A London letting agent with a 60 year history is questioning the government’s push to establish three year tenancies for private tenants, proposals which have been outlined in its new consultation document. Marc von Grundherr, Director of Benham and Reeves Estate Agents, argues that the proposals fail to address the requirements of the UK’s diverse and rapidly changing Private Rented Sector.
“There is no ‘one size fits all’ approach to regulating the Private Rented Sector and we believe the government’s proposals fail to recognise the diverse needs of tenants and landlords.” explains Marc. “Of course, we must protect the most vulnerable in society but, as part of a company which has operated at the heart of the lettings industry for 60 years, we understand there are many different types of tenant and therefore many different requirements. A long-term tenancy is not suitable or indeed preferable for many of them.
“The housing market in London functions very differently to that of the rest of the country. The average London asking rental now tops £450 per week according to Rightmove. Most properties fitting into this bracket are studios and one bed apartments occupied by young professionals, ‘Generation Rent’, who want the flexibility to move regularly as their career progresses. For them, a long-term rental is unthinkable. Many London properties are not the ‘family sized’ accommodation politicians are generalising about and these proposals do not suit the needs of younger professional renters in particular.
“Many corporate tenants do request the stability of a longer tenancy but require a break clause at six months. In 2017, 78% of our tenancies were for one or two years against 82% in 2016 while 22% of tenancies were for two years+ in 2017 against 18% in 2016. 71% of our tenants renewed for a second year in 2017.
“Recent tax hikes and increasing regulations mean there are already disincentives for professional property investors. For example, in London we have a growing social housing sector but, with Councils now insisting rent is paid directly to the tenant and not the landlord, investors are often unwilling to rent to anyone claiming housing benefit as it is too much hassle.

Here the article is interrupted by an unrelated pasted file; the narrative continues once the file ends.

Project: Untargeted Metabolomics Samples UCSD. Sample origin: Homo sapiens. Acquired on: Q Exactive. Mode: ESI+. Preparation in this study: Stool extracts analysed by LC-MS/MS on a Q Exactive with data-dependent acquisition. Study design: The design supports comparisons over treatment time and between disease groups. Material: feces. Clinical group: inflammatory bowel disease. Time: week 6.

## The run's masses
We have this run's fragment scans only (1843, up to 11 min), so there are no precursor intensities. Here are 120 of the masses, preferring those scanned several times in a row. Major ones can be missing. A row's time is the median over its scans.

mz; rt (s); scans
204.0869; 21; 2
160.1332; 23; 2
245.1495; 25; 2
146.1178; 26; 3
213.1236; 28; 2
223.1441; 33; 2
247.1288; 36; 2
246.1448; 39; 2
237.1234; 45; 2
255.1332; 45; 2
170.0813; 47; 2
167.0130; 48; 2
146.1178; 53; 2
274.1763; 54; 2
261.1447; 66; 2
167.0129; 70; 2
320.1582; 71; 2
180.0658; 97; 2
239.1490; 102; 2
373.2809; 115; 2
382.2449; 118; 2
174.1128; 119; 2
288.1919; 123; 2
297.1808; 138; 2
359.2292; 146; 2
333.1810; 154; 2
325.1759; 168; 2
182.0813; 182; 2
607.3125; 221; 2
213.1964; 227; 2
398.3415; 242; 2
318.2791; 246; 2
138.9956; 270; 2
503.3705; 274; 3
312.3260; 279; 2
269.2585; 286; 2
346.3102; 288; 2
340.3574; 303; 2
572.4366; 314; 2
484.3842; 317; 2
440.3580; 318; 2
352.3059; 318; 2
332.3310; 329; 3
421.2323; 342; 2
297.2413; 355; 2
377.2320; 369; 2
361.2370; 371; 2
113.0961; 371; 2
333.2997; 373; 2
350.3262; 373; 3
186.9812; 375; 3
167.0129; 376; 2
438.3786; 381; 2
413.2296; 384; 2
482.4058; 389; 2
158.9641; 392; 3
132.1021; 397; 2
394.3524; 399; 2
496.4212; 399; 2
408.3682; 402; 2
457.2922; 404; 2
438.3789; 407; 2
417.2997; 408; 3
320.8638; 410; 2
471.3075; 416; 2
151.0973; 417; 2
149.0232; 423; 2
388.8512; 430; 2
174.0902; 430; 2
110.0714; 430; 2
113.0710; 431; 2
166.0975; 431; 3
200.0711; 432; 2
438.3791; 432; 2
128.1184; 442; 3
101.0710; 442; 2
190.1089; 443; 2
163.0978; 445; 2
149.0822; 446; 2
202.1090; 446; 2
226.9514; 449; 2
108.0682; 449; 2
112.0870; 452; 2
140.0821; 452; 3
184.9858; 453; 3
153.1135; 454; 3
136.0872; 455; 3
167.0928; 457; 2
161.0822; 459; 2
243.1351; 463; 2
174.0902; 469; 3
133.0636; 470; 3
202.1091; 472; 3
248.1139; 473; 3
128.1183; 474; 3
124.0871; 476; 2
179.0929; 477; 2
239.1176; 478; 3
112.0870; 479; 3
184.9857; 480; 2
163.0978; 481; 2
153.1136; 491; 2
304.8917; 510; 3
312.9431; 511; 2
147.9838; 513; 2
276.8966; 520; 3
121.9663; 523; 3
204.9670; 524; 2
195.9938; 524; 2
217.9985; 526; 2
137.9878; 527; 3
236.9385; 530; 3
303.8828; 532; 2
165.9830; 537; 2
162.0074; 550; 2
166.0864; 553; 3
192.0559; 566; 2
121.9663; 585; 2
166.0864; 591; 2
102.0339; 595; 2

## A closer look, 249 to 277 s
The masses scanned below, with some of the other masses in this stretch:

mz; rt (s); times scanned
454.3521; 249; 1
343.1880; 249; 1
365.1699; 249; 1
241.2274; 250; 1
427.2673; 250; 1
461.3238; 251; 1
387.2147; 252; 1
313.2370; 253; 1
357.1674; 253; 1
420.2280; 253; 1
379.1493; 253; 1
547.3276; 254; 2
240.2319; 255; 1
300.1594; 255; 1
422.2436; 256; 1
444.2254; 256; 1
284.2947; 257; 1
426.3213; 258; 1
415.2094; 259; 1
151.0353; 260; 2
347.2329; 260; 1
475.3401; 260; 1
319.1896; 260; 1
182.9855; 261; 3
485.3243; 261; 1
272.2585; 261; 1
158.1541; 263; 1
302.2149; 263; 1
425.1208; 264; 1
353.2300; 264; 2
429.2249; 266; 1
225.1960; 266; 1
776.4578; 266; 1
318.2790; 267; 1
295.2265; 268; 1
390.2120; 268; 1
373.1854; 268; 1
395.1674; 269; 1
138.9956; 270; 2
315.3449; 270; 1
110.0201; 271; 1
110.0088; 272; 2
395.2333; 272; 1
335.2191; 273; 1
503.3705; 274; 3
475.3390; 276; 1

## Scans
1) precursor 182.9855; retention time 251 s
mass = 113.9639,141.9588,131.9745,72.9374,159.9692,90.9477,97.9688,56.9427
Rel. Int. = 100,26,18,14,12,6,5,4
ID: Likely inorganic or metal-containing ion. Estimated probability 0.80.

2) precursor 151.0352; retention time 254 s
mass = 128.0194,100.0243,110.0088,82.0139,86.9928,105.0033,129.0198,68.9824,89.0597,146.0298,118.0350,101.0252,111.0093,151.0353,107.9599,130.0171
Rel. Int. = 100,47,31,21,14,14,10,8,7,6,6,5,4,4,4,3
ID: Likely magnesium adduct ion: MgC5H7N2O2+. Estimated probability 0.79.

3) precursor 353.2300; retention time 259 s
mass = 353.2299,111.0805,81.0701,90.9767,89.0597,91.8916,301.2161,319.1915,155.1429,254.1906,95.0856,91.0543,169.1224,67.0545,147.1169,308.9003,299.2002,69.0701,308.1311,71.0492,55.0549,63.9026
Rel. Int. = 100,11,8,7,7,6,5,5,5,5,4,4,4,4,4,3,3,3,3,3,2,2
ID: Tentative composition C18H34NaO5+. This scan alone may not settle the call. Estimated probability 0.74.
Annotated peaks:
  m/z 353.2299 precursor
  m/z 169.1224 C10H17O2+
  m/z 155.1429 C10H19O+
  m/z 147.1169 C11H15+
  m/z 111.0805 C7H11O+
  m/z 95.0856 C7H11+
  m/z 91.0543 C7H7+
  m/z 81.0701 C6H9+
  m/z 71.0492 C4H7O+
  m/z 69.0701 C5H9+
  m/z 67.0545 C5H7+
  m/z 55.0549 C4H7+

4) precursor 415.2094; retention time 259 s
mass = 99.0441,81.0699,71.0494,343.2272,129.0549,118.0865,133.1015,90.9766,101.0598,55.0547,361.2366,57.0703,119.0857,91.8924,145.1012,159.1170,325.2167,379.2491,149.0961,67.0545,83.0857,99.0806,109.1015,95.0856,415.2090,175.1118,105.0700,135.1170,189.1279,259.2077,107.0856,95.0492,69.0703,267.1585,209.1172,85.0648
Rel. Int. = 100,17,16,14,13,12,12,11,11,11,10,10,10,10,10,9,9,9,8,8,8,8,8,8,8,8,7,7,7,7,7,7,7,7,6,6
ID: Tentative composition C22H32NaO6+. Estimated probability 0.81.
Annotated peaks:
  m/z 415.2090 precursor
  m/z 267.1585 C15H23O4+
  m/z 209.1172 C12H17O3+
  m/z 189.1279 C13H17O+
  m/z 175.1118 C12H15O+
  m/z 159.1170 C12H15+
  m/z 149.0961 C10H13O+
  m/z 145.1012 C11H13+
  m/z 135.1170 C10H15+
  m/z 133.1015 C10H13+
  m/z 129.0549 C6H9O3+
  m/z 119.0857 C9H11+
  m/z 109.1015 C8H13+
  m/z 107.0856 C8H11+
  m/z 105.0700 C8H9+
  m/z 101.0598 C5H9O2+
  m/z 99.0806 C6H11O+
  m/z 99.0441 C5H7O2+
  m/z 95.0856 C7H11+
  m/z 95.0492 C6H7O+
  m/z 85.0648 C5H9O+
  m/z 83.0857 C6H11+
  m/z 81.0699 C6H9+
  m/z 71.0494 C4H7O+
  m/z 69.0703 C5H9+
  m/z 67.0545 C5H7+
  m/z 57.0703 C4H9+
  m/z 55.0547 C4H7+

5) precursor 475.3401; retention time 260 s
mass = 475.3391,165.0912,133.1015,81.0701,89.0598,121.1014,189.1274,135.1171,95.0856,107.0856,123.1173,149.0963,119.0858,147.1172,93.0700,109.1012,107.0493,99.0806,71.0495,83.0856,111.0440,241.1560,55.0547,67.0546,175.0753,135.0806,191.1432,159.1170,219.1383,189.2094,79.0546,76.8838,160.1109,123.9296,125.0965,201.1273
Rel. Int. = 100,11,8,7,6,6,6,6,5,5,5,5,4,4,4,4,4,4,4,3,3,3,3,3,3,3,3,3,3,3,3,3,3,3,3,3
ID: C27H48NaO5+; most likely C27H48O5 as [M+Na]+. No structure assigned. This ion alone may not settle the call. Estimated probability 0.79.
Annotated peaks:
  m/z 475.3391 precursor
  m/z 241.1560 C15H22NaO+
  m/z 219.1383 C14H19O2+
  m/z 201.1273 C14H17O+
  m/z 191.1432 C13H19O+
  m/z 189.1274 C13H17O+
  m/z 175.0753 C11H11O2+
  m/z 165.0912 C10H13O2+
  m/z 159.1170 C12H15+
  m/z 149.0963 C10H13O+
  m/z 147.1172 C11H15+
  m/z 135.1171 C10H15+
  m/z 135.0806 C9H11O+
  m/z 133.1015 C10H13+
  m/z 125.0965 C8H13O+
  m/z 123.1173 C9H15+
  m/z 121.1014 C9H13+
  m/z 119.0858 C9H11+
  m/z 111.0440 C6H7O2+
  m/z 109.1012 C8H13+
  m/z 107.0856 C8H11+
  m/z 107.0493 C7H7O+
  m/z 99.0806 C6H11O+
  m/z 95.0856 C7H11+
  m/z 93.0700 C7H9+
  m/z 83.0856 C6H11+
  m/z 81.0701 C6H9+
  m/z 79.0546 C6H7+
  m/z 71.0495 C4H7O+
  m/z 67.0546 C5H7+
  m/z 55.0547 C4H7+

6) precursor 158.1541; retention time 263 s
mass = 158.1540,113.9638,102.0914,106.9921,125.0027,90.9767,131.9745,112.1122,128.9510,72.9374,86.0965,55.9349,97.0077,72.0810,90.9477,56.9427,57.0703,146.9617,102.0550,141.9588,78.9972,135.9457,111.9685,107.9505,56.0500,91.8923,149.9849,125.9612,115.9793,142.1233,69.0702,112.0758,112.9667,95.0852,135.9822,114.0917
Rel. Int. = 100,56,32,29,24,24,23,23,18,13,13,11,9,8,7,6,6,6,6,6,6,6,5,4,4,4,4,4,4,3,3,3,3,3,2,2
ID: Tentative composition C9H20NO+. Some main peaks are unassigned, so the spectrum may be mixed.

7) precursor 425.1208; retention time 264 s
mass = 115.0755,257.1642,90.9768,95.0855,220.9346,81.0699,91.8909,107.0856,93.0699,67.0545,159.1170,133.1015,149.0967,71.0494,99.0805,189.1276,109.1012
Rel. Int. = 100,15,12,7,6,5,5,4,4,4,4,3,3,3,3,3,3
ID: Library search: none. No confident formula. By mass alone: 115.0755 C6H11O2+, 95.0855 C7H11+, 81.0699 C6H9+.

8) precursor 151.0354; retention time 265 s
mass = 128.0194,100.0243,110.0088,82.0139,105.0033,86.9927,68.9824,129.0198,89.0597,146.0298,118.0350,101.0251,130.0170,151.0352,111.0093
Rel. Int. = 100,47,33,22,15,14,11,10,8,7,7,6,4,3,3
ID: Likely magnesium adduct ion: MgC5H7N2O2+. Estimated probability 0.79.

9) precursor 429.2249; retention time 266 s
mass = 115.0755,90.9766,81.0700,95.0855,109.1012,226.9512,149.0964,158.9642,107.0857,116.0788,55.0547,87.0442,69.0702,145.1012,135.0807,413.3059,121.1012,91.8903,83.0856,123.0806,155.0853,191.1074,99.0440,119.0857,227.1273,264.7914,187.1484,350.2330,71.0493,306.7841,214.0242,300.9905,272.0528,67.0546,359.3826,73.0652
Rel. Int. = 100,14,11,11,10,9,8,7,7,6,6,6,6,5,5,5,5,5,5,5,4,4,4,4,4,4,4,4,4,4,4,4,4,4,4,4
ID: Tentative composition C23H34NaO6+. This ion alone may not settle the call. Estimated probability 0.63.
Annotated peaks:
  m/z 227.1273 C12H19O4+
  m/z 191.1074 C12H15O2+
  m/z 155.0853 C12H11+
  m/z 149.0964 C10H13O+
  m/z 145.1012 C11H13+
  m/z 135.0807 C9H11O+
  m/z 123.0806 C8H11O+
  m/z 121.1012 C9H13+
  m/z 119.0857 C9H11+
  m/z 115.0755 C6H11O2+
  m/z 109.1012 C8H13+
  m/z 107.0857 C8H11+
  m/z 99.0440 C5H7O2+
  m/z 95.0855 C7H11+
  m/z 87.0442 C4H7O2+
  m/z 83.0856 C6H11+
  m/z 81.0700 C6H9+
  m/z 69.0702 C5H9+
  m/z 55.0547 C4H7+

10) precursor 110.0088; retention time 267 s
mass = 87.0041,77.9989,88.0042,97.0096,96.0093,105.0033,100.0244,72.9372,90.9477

These new proposals add to this pressure on landlords.
“We find landlords usually fit into one of two camps when it comes to preferred length of tenancy. Some, especially those with buy-to-let loans, are uncomfortable signing two or three year leases in case their circumstances change. Overseas investors in particular think about the long term and will plan to sell at some point to realise capital growth. They are not emotional purchasers and, if letting a property no longer provides a good return, they will exit the market and look for better value in other asset classes. Longer tenancies will make this difficult.
“Landlords not dependent on a loan are more likely to agree a long-term tenancy as it offers greater security and reduced voids. However, they risk lower rental growth and, with fewer tax incentives for buy-to-let investors, it can be hard to make the sums add up, especially for landlords paying property management fees which vary from 6% to 8%. Clearly, it depends on rental yield. A landlord who bought their property 15 years ago will have seen significant capital growth and be cushioned against any marginal rental loss. However, an investor who bought two years ago will not be making such gains so may not be comfortable being tied into a two or three year tenancy.
“Tenants can already negotiate longer tenancies with landlords if it suits them and many landlords are happy to do this, without the need for legislation. But we fear this push to enforce longer term tenancies may be counterproductive if it leads to landlords exiting the market due to further red tape.”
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